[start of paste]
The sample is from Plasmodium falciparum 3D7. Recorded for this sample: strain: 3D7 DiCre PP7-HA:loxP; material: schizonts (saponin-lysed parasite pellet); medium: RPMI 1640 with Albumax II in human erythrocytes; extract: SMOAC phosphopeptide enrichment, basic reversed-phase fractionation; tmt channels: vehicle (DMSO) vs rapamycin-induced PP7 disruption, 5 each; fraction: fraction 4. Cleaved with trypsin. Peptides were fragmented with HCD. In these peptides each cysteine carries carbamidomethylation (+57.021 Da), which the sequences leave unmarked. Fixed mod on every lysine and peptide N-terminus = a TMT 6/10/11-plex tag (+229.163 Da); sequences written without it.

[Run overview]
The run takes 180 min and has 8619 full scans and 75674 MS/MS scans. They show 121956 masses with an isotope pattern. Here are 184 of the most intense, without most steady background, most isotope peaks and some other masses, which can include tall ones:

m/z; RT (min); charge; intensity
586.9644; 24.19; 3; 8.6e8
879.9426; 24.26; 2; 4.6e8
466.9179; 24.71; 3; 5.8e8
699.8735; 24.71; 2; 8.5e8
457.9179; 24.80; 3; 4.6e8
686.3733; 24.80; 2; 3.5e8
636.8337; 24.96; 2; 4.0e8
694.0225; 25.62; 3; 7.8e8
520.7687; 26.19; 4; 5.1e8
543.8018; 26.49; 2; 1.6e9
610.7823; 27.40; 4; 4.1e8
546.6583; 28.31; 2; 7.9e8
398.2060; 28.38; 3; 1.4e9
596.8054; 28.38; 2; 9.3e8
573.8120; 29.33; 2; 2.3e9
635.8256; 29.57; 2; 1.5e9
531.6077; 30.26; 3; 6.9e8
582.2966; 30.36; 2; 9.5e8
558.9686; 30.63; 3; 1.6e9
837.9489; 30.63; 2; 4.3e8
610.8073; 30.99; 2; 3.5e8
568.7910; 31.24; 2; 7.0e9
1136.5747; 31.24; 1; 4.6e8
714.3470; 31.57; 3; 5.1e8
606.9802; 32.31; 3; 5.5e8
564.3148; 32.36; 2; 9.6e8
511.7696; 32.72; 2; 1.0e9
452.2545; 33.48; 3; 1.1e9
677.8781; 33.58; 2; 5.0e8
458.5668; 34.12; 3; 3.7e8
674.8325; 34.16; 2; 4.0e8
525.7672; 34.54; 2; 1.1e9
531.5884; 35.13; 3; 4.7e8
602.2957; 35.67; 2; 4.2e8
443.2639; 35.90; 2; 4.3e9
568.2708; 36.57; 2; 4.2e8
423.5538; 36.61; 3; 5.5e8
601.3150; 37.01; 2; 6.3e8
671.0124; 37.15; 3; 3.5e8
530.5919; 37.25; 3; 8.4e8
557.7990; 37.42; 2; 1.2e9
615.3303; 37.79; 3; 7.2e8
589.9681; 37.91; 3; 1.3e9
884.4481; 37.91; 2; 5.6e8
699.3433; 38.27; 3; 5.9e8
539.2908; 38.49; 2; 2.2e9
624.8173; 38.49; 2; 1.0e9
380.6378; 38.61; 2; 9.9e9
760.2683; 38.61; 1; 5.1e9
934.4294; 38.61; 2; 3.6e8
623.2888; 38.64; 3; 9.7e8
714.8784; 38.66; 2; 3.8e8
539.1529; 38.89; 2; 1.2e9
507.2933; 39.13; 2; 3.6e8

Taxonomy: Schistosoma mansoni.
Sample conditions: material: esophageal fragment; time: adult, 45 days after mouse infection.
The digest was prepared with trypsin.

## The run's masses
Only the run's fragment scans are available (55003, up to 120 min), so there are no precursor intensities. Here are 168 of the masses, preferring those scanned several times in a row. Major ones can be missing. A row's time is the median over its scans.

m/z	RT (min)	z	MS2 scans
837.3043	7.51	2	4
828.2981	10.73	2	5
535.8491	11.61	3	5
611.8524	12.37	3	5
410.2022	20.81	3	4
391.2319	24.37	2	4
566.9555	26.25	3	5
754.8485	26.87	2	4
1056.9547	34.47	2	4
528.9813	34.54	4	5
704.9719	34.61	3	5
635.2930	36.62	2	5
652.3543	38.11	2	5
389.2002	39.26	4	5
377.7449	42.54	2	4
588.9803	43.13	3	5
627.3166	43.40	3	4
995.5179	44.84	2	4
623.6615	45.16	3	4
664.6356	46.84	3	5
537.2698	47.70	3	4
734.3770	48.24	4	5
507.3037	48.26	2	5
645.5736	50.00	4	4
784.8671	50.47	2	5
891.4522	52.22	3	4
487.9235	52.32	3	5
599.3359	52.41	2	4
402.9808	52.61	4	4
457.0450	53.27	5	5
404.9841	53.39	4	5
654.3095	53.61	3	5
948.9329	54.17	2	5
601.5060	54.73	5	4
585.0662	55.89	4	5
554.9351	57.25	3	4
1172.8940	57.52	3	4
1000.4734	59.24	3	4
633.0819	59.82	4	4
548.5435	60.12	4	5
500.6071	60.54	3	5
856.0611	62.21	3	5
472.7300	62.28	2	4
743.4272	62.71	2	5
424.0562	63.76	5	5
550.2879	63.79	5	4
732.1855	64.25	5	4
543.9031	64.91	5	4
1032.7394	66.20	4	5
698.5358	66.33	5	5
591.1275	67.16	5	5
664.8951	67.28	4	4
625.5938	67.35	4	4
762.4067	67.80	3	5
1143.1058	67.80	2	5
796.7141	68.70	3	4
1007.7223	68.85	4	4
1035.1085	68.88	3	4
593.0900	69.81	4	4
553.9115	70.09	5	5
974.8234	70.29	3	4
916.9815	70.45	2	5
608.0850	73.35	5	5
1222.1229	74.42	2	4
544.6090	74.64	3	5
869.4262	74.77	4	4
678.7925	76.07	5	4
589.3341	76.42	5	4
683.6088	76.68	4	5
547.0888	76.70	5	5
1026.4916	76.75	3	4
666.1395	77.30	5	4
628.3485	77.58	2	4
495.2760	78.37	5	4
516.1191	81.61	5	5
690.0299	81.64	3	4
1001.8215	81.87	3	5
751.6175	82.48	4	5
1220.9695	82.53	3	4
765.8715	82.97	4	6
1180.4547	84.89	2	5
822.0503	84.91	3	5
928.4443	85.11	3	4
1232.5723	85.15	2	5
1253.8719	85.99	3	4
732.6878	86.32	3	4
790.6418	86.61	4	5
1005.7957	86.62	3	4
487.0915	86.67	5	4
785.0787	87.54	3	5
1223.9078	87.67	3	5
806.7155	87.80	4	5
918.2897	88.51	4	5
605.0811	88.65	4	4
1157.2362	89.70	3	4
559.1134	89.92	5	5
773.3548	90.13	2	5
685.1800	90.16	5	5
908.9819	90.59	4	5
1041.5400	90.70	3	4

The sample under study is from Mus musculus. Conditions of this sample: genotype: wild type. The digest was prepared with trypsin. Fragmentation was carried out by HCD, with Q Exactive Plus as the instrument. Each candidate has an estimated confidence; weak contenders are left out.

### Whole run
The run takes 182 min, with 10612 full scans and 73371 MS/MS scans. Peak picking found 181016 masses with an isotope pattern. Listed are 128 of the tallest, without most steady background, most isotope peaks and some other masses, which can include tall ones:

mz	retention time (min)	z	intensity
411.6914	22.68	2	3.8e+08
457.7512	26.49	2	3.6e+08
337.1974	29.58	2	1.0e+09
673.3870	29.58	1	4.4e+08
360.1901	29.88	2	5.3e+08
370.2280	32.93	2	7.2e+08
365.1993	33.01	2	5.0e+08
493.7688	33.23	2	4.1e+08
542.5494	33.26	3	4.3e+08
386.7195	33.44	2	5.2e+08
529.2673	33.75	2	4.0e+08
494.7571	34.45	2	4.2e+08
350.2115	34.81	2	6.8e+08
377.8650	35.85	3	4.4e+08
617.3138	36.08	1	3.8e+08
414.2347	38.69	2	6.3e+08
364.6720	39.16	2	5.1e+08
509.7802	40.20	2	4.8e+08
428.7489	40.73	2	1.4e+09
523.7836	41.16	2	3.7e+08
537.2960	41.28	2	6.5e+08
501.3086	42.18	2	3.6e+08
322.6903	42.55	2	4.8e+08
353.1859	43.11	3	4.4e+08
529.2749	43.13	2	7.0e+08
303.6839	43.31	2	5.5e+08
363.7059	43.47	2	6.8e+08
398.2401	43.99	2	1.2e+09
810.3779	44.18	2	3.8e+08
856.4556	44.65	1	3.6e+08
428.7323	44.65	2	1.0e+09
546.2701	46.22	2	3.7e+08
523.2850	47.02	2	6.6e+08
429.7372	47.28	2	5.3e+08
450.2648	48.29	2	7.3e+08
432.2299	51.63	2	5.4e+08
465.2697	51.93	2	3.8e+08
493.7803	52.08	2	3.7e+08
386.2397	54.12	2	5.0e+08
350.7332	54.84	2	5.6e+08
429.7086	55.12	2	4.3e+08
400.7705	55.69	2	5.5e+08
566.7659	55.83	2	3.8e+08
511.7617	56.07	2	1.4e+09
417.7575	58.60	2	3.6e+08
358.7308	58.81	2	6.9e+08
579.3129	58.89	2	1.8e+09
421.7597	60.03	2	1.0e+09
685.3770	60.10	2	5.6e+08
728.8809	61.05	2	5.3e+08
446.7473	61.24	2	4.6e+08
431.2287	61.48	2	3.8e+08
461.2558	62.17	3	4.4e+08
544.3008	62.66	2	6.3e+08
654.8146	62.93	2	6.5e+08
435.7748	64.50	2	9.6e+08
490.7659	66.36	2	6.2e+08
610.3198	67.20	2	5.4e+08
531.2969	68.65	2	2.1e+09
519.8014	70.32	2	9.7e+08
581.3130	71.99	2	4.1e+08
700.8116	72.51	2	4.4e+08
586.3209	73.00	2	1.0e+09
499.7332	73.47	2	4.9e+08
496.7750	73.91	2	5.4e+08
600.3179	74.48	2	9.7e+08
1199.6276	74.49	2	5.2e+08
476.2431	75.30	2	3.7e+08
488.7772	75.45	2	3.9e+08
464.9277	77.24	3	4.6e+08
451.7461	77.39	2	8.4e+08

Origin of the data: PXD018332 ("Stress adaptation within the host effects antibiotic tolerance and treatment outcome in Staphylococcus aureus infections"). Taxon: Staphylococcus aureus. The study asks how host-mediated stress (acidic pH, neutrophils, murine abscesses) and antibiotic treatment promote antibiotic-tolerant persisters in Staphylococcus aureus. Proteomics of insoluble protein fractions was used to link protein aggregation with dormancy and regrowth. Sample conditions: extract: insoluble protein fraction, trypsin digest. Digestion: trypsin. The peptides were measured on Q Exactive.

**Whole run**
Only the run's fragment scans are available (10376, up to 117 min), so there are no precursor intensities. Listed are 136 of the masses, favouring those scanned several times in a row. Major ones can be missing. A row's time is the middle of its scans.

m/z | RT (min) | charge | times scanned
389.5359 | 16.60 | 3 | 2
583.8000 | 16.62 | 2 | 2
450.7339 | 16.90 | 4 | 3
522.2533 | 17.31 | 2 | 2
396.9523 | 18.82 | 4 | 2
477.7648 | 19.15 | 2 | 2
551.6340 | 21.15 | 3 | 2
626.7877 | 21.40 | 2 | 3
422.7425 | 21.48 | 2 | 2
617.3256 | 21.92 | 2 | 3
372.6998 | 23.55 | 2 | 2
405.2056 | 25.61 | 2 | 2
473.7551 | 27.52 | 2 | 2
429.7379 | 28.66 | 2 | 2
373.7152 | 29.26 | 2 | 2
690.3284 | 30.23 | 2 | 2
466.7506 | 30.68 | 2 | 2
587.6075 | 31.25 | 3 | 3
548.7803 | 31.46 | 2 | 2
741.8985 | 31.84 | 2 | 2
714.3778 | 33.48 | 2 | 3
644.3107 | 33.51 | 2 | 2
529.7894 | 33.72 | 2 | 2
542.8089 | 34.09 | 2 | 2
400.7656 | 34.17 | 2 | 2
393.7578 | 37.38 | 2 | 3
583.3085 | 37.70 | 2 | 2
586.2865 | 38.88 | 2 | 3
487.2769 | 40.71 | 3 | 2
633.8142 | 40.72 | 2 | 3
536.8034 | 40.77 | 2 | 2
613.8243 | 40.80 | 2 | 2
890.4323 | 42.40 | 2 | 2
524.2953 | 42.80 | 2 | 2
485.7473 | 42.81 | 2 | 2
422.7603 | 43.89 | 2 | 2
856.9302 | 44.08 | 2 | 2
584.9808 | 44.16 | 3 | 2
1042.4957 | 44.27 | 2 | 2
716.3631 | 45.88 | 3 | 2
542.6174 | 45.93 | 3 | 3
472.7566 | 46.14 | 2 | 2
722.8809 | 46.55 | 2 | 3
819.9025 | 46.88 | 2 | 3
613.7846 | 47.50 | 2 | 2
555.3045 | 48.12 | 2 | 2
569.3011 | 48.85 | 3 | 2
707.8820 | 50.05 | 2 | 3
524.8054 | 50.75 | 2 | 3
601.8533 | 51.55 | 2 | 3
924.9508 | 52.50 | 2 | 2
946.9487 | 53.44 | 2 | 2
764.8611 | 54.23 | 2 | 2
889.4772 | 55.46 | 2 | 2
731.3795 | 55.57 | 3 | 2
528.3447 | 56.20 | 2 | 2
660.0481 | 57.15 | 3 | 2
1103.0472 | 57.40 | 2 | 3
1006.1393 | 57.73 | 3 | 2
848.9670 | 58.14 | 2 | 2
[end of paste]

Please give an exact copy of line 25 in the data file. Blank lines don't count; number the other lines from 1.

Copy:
610.8073; 30.99; 2; 3.5e8